Given the complexity of the delirium concept and its context, a diagnostic algorithm was developed that may serve as a guide. The algorithm is the first part of a comprehensive flow chart comprising the various steps in the evaluation and management of the causes of emotional–behavioral disturbances at the PICU, which can vary from violent agitation in hyperactive delirium to the subtle complaint of the caregiver stating that “This is now no longer my child” in the hypoactive form. All available data sources may be used, including chart information.
The first step is the evaluation of the sedation-agitation level with the Richmond Agitation-Sedation Scale (RASS) [37
], the second the psychometric assessment of behavior with the PAED scale and the evaluation of the opinion of the caregivers, the third the identification and management of somatic and pharmacological causes, the fourth and fifth the assessment and management of discomfort as well as assessment of possible moderating qualities of the psychosocial environment. The last step represents the treatment of delirium with medication. The two scales (RASS and PAED) are completed by the nursing staff.
Diagnostic algorithm for pediatric delirium at the PICU.
*Procedure for RASS assessment.
- Observe patient. If patient is alert and calm, score 0. If patient is restless or agitated, score +1 to +4 (+1 = restless: anxious but movements not aggressive vigorous; +2 = agitated: frequent non-purposeful movement, fights ventilator; +3 = very agitated: pulls or removes tube(s) or catheter(s), is aggressive; +4 = combative: overtly combative, violent, immediate danger to staff).
- If not alert, state patient’s name and say to open eyes and look at speaker. If patient awakens with sustained eye opening and eye contact, score −1; if patient awakens with eye opening and eye contact, but not sustained, score −2; if patient has any movement in response to voice but no eye contact, score −3.
- When no response to verbal stimulation, physically stimulate patient by shaking shoulder and/or rubbing sternum. If patient has any movement to physical stimulation, score −4; if patient has no response to any stimulation, score −5.
**Procedure for PAED assessment.
- The child makes eye contact with the caregiver.
- The child’s actions are purposeful.
- The child is aware of his/her surroundings.
- The child is restless.
- The child is inconsolable.
Observe the patient and score the items.
Items 1, 2 and 3 are reversed scored as follows: 4 = not at all; 3 = just a little; 2 = quite a bit; 1 = very much; 0 = extremely. Items 4 and 5 are scored as follows: 0 = not at all; 1 = just a little; 2 = quite a bit; 3 = very much; 4 = extremely.
The scores of each item were summed to obtain a total Pediatric Anesthesia Emergence Delirium (PAED) scale score.
The algorithm is initiated by completing the RASS [37
]. Scoring takes 20 s. The RASS is a 10-point rating scale with four levels for agitation, five for sedation and one for calm, awake patients. Ratings are anchored according to a patient’s responses to verbal and then to physical stimulation. The RASS forms the starting point of the algorithm, as evaluating consciousness is always a first step in a neuropsychiatric examination. Second, it is important to start the evaluation of mental status with an objective rating that may identify both hyperactive and hypoactive presentations.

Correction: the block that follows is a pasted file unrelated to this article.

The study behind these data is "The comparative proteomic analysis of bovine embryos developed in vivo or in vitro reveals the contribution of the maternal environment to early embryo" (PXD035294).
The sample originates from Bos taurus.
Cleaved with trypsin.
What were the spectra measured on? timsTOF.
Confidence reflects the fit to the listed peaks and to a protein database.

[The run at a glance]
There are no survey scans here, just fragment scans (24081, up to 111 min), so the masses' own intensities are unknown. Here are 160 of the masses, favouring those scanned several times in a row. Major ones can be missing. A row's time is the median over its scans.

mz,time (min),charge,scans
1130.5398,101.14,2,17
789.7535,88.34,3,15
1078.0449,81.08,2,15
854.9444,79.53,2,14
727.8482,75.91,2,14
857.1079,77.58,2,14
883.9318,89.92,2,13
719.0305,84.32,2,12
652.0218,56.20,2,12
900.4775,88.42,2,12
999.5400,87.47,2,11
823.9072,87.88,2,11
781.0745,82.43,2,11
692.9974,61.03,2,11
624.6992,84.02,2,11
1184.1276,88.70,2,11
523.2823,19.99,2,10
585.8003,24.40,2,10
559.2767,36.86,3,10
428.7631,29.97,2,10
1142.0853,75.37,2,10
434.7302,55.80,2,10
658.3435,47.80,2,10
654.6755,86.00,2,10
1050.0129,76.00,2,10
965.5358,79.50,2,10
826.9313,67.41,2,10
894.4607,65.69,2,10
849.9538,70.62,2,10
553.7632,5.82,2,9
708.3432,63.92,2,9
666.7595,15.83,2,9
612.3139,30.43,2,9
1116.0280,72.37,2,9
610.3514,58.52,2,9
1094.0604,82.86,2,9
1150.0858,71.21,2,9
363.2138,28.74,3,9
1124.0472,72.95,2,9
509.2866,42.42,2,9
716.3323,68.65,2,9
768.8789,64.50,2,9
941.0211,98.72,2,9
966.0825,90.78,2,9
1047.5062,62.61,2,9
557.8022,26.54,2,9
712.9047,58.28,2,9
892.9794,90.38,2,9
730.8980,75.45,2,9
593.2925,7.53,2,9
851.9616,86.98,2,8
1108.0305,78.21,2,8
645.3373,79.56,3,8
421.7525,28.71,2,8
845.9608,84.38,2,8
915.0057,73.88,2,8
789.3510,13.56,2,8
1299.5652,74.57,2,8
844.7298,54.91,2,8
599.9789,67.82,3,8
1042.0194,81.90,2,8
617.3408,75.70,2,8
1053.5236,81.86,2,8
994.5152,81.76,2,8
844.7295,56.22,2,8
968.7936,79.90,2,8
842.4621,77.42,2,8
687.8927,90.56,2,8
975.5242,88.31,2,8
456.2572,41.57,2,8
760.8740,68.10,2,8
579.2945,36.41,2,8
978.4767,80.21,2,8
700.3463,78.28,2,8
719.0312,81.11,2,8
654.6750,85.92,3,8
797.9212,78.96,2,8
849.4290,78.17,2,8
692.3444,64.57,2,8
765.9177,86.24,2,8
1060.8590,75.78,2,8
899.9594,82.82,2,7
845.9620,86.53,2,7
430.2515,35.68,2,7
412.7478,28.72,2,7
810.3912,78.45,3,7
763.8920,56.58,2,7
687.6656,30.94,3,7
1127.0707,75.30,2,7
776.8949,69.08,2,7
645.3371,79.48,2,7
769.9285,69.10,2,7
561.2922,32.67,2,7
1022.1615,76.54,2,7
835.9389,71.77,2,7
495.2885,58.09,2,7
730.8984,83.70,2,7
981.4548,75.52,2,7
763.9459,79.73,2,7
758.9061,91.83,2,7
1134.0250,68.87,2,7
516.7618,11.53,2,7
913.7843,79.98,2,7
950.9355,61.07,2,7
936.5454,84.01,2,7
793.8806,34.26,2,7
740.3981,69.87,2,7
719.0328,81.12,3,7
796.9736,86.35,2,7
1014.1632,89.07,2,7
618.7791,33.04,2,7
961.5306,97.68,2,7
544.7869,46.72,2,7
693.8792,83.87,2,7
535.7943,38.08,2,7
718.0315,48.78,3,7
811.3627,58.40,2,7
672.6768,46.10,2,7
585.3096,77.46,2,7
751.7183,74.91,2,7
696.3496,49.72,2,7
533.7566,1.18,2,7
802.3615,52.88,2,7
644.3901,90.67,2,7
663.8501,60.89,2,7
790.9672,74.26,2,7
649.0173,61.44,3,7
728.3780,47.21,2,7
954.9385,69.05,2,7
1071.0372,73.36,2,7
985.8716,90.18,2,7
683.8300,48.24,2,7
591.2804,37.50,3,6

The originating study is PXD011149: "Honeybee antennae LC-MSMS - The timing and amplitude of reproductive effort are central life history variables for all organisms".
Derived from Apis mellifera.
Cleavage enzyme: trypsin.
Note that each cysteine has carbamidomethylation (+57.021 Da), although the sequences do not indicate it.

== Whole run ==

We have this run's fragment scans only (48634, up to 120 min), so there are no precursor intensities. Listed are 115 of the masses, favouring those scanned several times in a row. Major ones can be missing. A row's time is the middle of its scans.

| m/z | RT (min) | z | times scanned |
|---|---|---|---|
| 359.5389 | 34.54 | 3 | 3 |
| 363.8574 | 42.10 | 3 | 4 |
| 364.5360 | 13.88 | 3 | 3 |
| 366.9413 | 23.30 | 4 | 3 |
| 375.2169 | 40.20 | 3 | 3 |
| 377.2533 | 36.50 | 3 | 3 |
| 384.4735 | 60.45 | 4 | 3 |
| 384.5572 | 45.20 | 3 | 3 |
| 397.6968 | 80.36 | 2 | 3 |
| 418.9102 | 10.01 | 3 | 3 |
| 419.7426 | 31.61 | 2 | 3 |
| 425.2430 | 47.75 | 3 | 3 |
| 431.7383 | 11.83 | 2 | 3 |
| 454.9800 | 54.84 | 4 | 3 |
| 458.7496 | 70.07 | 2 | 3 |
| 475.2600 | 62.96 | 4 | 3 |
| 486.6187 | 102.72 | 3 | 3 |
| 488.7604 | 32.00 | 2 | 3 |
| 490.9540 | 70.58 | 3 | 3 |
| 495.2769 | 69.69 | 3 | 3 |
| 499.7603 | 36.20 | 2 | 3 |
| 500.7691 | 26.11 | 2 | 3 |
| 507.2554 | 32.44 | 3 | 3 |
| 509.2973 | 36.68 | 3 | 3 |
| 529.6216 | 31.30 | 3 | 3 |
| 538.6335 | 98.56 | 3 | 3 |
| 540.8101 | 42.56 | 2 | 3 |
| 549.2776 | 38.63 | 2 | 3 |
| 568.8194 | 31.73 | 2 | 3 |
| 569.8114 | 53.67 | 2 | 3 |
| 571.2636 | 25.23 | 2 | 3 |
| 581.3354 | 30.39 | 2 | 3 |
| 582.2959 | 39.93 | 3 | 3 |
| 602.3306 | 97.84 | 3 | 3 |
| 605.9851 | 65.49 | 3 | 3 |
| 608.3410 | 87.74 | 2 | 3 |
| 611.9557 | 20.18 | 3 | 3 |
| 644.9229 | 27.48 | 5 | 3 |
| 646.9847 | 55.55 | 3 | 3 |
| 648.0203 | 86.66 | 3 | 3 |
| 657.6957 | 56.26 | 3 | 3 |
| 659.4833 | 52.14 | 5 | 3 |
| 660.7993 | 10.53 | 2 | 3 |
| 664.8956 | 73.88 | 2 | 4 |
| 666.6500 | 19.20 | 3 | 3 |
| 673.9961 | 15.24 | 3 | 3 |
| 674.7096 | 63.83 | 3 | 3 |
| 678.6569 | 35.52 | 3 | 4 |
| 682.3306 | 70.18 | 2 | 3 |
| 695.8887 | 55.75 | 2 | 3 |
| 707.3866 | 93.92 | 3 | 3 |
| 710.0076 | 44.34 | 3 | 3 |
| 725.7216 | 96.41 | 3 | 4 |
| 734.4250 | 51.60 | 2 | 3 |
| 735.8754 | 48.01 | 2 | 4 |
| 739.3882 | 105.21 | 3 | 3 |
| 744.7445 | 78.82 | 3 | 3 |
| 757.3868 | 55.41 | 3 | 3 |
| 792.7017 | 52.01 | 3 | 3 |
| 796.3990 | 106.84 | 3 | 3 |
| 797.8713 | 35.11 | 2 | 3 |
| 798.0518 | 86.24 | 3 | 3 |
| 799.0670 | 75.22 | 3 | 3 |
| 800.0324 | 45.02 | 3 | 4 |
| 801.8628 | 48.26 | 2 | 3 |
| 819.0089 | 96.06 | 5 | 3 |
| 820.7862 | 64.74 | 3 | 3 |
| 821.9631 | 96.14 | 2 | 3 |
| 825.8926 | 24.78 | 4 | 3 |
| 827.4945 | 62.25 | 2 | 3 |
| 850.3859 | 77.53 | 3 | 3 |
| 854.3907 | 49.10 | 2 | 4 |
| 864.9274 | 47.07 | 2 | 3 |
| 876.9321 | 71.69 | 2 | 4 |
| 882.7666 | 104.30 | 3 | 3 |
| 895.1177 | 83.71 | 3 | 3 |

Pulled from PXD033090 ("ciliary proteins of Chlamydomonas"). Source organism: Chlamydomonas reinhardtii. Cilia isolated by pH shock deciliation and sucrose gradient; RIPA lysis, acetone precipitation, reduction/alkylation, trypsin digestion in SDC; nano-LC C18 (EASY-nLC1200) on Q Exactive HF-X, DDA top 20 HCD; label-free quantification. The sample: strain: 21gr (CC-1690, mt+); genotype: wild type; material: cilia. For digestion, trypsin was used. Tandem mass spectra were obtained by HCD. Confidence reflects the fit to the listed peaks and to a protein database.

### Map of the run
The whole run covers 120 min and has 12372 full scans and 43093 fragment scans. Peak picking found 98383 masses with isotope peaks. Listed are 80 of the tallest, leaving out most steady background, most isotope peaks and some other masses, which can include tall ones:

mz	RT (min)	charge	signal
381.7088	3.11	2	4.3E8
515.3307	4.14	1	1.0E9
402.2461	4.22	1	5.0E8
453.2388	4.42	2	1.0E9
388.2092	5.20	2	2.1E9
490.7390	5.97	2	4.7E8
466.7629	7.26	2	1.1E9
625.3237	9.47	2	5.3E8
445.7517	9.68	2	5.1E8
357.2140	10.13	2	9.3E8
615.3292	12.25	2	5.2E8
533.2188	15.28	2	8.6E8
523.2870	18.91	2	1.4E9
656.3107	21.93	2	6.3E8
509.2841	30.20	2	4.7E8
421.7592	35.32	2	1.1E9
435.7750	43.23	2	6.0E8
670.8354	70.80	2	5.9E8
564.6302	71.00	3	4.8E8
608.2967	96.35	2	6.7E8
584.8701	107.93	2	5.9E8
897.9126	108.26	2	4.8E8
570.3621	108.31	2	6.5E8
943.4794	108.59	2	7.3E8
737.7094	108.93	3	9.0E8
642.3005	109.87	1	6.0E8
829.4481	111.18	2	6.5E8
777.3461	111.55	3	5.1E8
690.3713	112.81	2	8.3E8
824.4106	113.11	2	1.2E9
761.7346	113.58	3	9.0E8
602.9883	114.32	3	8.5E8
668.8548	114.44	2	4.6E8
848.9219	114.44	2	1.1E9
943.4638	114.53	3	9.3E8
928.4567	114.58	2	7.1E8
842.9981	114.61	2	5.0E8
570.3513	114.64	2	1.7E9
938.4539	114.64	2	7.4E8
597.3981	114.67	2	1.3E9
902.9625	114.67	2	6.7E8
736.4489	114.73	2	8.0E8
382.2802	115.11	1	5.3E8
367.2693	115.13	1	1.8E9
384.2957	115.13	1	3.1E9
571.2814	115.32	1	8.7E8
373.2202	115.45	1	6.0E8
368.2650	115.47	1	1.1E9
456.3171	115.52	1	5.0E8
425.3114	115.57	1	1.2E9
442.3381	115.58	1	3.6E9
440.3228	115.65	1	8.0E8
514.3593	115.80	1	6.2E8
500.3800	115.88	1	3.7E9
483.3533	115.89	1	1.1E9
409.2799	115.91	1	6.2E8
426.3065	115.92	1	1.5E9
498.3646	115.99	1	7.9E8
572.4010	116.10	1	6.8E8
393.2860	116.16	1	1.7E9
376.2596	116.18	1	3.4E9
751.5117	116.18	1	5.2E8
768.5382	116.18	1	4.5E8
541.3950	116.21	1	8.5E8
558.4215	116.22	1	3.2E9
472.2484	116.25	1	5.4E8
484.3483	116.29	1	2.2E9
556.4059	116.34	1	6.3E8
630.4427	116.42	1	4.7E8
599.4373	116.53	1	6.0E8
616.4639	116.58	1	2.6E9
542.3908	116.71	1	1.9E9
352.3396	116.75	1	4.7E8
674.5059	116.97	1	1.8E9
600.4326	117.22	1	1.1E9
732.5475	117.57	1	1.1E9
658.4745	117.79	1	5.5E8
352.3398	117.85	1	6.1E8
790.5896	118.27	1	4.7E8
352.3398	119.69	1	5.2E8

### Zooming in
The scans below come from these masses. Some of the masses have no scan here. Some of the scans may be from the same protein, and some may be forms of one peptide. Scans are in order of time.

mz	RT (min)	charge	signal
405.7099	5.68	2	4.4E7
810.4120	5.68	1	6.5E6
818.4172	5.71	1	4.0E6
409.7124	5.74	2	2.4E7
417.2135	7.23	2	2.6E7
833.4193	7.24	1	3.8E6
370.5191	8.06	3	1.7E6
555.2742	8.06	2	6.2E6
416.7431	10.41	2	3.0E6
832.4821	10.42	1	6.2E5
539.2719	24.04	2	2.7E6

The next step is the PAED and the opinion of the caregivers about critical alterations in behavior and/or thinking of the child. Clinical anecdotal evidence indicates that their opinion is very important at least as an entry cue; it may even be considered diagnostic provided other causes have been excluded [see flow chart (Fig. )] in suspecting and diagnosing delirium [38
]. Some caregiver observations will coincide with items of the PAED discussed below. Other observations, however, are: loss of acquired skills, regression, catatonic features and paranoid thinking [15
Evaluation and management of emotional–behavioral disturbances at the PICU
The PAED is an easy tool, with no a priori exclusion criteria, which measures behavioral features that reflect disturbance of consciousness, inattention, emotional and cognitive changes and psychomotor disturbances [36
]. Since its introduction in 2004, six papers have been published regarding its value in children aged 1 to 6 years after an MRI procedure or anesthesiology for eye or dental surgery [41
Rating takes 1 min, and only minimal training is required. It is a 5-point scale with clear anchors. A score of 0–6 suggests that no further evaluation is required. A score of 7–9 indicates that the patient may be subsyndromal; it is therefore very important to re-evaluate clinical state after 1 h. A score ≥10 is compatible with delirium. Our first results with the PAED in a PICU context are promising: in a pilot multidisciplinary observational study at the PICU (n = 139), children with PD scored significantly higher on PAED than non-delirious children: mean PAED total score for delirious children was 12.8 (SD 3.7) and 3.2 (SD 3.5) for non-delirious children. The optimal PAED cutoff value had a sensitivity of 81%, a specificity of 91%, a diagnostic likelihood ratio of 9.3 and a post-test probability of 97% (article in preparation).
Because of the fluctuating course, we recommend assessment with the RASS, as an entry cue for this algorithm, every hour, whereas the PAED should be completed every nursing shift, in order to miss as few cases of delirium as possible.